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Hydroponics is a method for growing crops without the use of soil, and with nutrients added to the irrigation water (so called fertigation) (Figure 1). The main differences between traditional in-ground growing techniques and soil-less techniques concern the relative use of water and fertilizer, and overall productivity. Soil-less agriculture is also typically less labour-intensive, supports monocultures better than in-ground agriculture, and can be used on non-arable land (Somerville et al. 2014c).
Figure 1: Classification of soil-less cultures according to the use of substrate or growing medium. The main role of substrate (if used at all) is to act as a support for the plants, and to provide moisture and aeration
Hydroponics allows the farmer to monitor, maintain and adjust the growing conditions of the plants, ensuring optimal real-time nutrient balances, water delivery, pH and temperature. In addition, there is no competition from weeds, and the plants benefit from higher control of pests and diseases. It is said that a plant grown using hydroponics uses 90% less water than would be used to grow the same plant in soil (Somerville et al. 2014c). In hydroponics the water used is the minimum needed for plant growth, while in-ground agriculture loses water through evaporation from the surface, percolation into the subsoil, runoff, and weed growth. Hydroponics therefore offers great potential for crop production in areas where water is scarce or expensive. Since the nutrients necessary for plant growth are in a solution that is delivered directly to the roots, the solution can be tailored to the plant’s needs at a particular growth stage. With in-ground agriculture, on the other hand, farmers cannot fully control the delivery of nutrients to the plants because of the complex processes occurring in the soil, and some fertilizer may be lost to runoff, which not only decreases efficiency, but also causes environmental concerns. Because hydroponically grown plants dip their roots directly into the nutrient solution, they obtain what they need much more easily than plants grown in soil, so they usually have smaller root systems and can divert more energy into leaf and stem growth. As a result, hydroponic culture can achieve between 5 and 25% higher yields than soil-based culture (Somerville et al. 2014c).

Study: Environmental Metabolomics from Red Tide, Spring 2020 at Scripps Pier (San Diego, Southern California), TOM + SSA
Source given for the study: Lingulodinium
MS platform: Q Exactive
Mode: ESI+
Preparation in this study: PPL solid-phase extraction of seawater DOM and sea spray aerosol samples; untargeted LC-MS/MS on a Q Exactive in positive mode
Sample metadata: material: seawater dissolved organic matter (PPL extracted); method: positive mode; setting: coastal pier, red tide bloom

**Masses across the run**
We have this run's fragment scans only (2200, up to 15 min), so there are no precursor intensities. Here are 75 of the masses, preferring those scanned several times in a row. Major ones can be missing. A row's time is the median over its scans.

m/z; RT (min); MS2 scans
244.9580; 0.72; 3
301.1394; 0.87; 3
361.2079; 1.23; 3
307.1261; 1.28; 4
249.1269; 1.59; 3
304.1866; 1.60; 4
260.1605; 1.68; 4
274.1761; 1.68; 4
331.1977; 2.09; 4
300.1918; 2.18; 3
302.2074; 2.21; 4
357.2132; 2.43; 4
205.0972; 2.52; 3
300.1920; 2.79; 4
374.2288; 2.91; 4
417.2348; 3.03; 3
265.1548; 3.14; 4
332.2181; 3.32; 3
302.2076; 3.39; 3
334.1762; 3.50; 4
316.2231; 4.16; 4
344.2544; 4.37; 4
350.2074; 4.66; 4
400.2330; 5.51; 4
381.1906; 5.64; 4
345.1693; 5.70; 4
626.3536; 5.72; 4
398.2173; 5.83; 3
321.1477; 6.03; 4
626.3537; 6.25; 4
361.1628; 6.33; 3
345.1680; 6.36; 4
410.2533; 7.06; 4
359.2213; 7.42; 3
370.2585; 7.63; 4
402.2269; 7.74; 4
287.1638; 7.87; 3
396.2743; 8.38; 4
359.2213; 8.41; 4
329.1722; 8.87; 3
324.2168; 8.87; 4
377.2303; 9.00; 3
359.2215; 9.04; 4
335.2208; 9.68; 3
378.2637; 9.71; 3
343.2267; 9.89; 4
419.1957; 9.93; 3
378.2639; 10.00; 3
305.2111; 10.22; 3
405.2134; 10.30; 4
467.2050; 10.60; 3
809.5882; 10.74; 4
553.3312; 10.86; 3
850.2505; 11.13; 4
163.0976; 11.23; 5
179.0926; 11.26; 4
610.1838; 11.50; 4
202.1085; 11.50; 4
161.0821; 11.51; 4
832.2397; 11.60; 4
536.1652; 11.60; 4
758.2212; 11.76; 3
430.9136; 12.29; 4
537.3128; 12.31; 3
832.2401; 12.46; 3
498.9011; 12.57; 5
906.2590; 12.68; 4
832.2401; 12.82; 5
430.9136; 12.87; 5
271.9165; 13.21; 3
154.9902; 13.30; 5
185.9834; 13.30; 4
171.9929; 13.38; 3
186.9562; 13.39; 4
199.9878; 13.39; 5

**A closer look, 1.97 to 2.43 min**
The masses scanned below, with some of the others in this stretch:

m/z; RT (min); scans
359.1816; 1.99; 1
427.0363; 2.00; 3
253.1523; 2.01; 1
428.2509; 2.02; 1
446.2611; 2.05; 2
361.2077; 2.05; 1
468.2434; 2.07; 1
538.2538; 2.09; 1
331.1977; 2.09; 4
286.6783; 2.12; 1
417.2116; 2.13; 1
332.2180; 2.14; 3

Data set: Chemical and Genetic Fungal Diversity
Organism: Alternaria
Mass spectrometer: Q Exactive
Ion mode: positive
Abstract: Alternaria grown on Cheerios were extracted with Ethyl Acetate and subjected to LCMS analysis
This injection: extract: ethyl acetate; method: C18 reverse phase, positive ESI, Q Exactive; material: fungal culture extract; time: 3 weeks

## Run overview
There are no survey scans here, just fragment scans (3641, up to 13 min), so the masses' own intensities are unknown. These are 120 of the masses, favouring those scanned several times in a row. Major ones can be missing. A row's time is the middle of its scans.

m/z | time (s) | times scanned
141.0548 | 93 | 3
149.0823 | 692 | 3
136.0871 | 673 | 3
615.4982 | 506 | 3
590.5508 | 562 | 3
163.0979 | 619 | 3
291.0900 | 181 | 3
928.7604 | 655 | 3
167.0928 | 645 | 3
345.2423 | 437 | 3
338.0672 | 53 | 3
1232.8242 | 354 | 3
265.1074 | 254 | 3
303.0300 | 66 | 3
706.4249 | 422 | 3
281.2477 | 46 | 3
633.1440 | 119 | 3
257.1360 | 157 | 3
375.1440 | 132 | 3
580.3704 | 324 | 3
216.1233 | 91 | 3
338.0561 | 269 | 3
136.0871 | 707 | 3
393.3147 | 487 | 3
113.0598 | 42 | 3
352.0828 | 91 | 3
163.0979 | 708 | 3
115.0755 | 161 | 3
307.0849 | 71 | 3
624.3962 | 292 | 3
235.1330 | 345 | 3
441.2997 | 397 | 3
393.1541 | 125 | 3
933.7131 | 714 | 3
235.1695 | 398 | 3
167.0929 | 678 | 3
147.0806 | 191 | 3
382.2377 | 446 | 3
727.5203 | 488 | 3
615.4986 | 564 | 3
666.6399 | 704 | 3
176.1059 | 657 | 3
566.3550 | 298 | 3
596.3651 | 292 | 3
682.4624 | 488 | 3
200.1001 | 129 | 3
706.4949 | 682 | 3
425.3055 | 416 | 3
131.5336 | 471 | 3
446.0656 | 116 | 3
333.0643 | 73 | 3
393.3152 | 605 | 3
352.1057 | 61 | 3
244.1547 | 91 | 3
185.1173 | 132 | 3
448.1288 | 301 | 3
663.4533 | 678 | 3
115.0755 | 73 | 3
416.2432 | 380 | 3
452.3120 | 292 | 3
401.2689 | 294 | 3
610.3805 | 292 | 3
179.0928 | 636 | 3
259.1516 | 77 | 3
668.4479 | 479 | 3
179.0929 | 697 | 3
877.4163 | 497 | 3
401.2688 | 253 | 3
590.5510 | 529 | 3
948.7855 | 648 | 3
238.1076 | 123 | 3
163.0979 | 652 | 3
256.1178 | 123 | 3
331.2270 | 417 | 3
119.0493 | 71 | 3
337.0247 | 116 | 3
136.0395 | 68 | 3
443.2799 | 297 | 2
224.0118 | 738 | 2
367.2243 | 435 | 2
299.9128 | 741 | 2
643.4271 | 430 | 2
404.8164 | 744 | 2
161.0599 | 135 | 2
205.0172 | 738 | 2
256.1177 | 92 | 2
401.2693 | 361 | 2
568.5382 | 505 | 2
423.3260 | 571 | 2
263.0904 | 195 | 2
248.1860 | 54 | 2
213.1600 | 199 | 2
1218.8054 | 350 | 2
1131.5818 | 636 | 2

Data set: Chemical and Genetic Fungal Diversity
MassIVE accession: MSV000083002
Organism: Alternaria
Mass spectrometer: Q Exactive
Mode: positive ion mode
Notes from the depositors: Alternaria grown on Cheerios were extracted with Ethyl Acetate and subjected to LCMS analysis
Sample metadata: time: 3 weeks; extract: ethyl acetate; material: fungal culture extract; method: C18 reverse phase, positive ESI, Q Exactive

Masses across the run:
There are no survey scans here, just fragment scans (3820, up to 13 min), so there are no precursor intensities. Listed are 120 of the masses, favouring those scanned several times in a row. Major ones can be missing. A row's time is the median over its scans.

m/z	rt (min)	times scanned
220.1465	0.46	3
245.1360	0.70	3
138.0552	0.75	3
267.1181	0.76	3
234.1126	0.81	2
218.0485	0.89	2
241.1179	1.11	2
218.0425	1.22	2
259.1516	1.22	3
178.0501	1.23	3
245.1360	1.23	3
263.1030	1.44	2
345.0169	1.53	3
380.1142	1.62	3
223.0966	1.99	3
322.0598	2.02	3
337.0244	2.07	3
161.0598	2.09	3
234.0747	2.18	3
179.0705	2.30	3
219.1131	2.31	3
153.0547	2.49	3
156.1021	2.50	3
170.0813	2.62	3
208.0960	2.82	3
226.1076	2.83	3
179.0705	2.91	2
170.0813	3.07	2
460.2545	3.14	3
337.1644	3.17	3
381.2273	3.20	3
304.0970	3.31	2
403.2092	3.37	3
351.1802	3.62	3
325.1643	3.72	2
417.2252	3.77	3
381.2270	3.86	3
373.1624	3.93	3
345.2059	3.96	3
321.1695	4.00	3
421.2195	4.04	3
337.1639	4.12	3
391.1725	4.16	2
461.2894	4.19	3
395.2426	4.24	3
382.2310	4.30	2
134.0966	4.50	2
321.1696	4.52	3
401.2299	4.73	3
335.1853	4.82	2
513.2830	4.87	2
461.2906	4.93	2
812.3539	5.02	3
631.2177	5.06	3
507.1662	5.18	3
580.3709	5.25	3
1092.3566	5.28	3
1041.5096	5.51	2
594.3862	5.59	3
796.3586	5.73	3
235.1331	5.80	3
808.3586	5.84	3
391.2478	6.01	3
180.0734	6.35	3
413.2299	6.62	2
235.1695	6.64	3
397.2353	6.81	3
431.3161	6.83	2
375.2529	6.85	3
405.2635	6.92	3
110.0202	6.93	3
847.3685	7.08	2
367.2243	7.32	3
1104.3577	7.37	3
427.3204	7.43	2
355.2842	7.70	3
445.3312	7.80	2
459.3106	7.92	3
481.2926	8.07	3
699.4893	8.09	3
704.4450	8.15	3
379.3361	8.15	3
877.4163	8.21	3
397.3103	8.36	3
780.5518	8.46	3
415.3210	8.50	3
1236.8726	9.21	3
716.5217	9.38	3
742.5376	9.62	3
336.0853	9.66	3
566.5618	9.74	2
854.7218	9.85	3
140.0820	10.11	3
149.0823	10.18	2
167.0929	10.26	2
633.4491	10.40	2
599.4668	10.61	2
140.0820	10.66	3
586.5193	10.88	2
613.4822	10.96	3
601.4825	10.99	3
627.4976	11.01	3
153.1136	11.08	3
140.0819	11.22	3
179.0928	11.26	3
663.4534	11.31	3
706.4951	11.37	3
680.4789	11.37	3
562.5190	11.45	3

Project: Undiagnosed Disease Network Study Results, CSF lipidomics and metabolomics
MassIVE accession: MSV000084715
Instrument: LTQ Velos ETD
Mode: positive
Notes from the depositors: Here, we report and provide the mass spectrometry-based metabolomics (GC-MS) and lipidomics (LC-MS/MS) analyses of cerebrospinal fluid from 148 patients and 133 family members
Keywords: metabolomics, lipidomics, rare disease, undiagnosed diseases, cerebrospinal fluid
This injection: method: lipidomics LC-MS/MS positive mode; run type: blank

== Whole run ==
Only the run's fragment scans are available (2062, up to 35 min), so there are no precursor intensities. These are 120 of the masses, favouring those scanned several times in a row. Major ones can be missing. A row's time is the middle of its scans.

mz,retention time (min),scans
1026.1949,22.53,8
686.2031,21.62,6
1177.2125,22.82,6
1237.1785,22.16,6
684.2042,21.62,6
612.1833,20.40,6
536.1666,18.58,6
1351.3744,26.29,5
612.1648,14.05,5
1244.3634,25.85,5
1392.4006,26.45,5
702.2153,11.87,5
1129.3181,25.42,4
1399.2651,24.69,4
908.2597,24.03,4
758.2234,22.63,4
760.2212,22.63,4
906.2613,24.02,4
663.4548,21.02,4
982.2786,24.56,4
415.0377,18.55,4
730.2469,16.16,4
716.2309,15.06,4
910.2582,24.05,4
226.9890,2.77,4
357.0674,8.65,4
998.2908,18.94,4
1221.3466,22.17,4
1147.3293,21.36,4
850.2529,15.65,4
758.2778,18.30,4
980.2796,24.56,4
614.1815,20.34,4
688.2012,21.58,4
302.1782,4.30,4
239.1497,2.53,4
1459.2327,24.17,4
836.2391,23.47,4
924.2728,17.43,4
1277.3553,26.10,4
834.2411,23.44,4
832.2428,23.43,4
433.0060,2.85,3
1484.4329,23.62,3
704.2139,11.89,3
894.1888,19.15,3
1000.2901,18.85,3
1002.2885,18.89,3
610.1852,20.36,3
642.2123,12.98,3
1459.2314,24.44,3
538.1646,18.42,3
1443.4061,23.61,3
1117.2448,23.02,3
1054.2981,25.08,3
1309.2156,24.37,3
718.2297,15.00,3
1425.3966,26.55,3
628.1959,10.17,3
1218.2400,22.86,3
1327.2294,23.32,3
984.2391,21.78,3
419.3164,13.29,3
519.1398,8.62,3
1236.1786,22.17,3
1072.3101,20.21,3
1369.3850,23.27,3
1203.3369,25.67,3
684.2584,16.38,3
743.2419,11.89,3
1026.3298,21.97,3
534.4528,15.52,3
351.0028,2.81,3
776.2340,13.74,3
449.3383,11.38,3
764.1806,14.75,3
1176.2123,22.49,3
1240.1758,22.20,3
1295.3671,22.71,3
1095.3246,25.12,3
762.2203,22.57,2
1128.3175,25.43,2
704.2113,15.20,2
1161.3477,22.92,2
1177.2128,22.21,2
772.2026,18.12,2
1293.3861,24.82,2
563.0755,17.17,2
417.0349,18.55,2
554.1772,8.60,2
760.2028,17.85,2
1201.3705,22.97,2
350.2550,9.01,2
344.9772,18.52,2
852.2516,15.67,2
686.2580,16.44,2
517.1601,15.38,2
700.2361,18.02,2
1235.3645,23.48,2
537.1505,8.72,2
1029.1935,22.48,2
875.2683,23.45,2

However, there are also some limitations to hydroponic systems. The main problem is the high initial setup cost. They are also vulnerable to power outages, as the electrical-driven devices in the systems cannot supply the nutrient solution without power. In addition, when phytopathogens (microorganisms such as Verticillium, Pythium, and Fusarium) contaminate solutions or crops, waterborne diseases can rapidly spread throughout the entire system. Hydroponic system operators need specialized skills and knowledge to produce high yields of crops; they must learn the proper amounts of nutrients and lighting, manage complex nutritional problems, maintain pest control, and prevent the formation of biofilms in the water tubing system. Finally, although nutrient-rich hydroponic solutions and plastic materials can be reused, hydroponic systems still generate a large amount of waste that can have negative impacts on the environment (Lee & Lee 2015).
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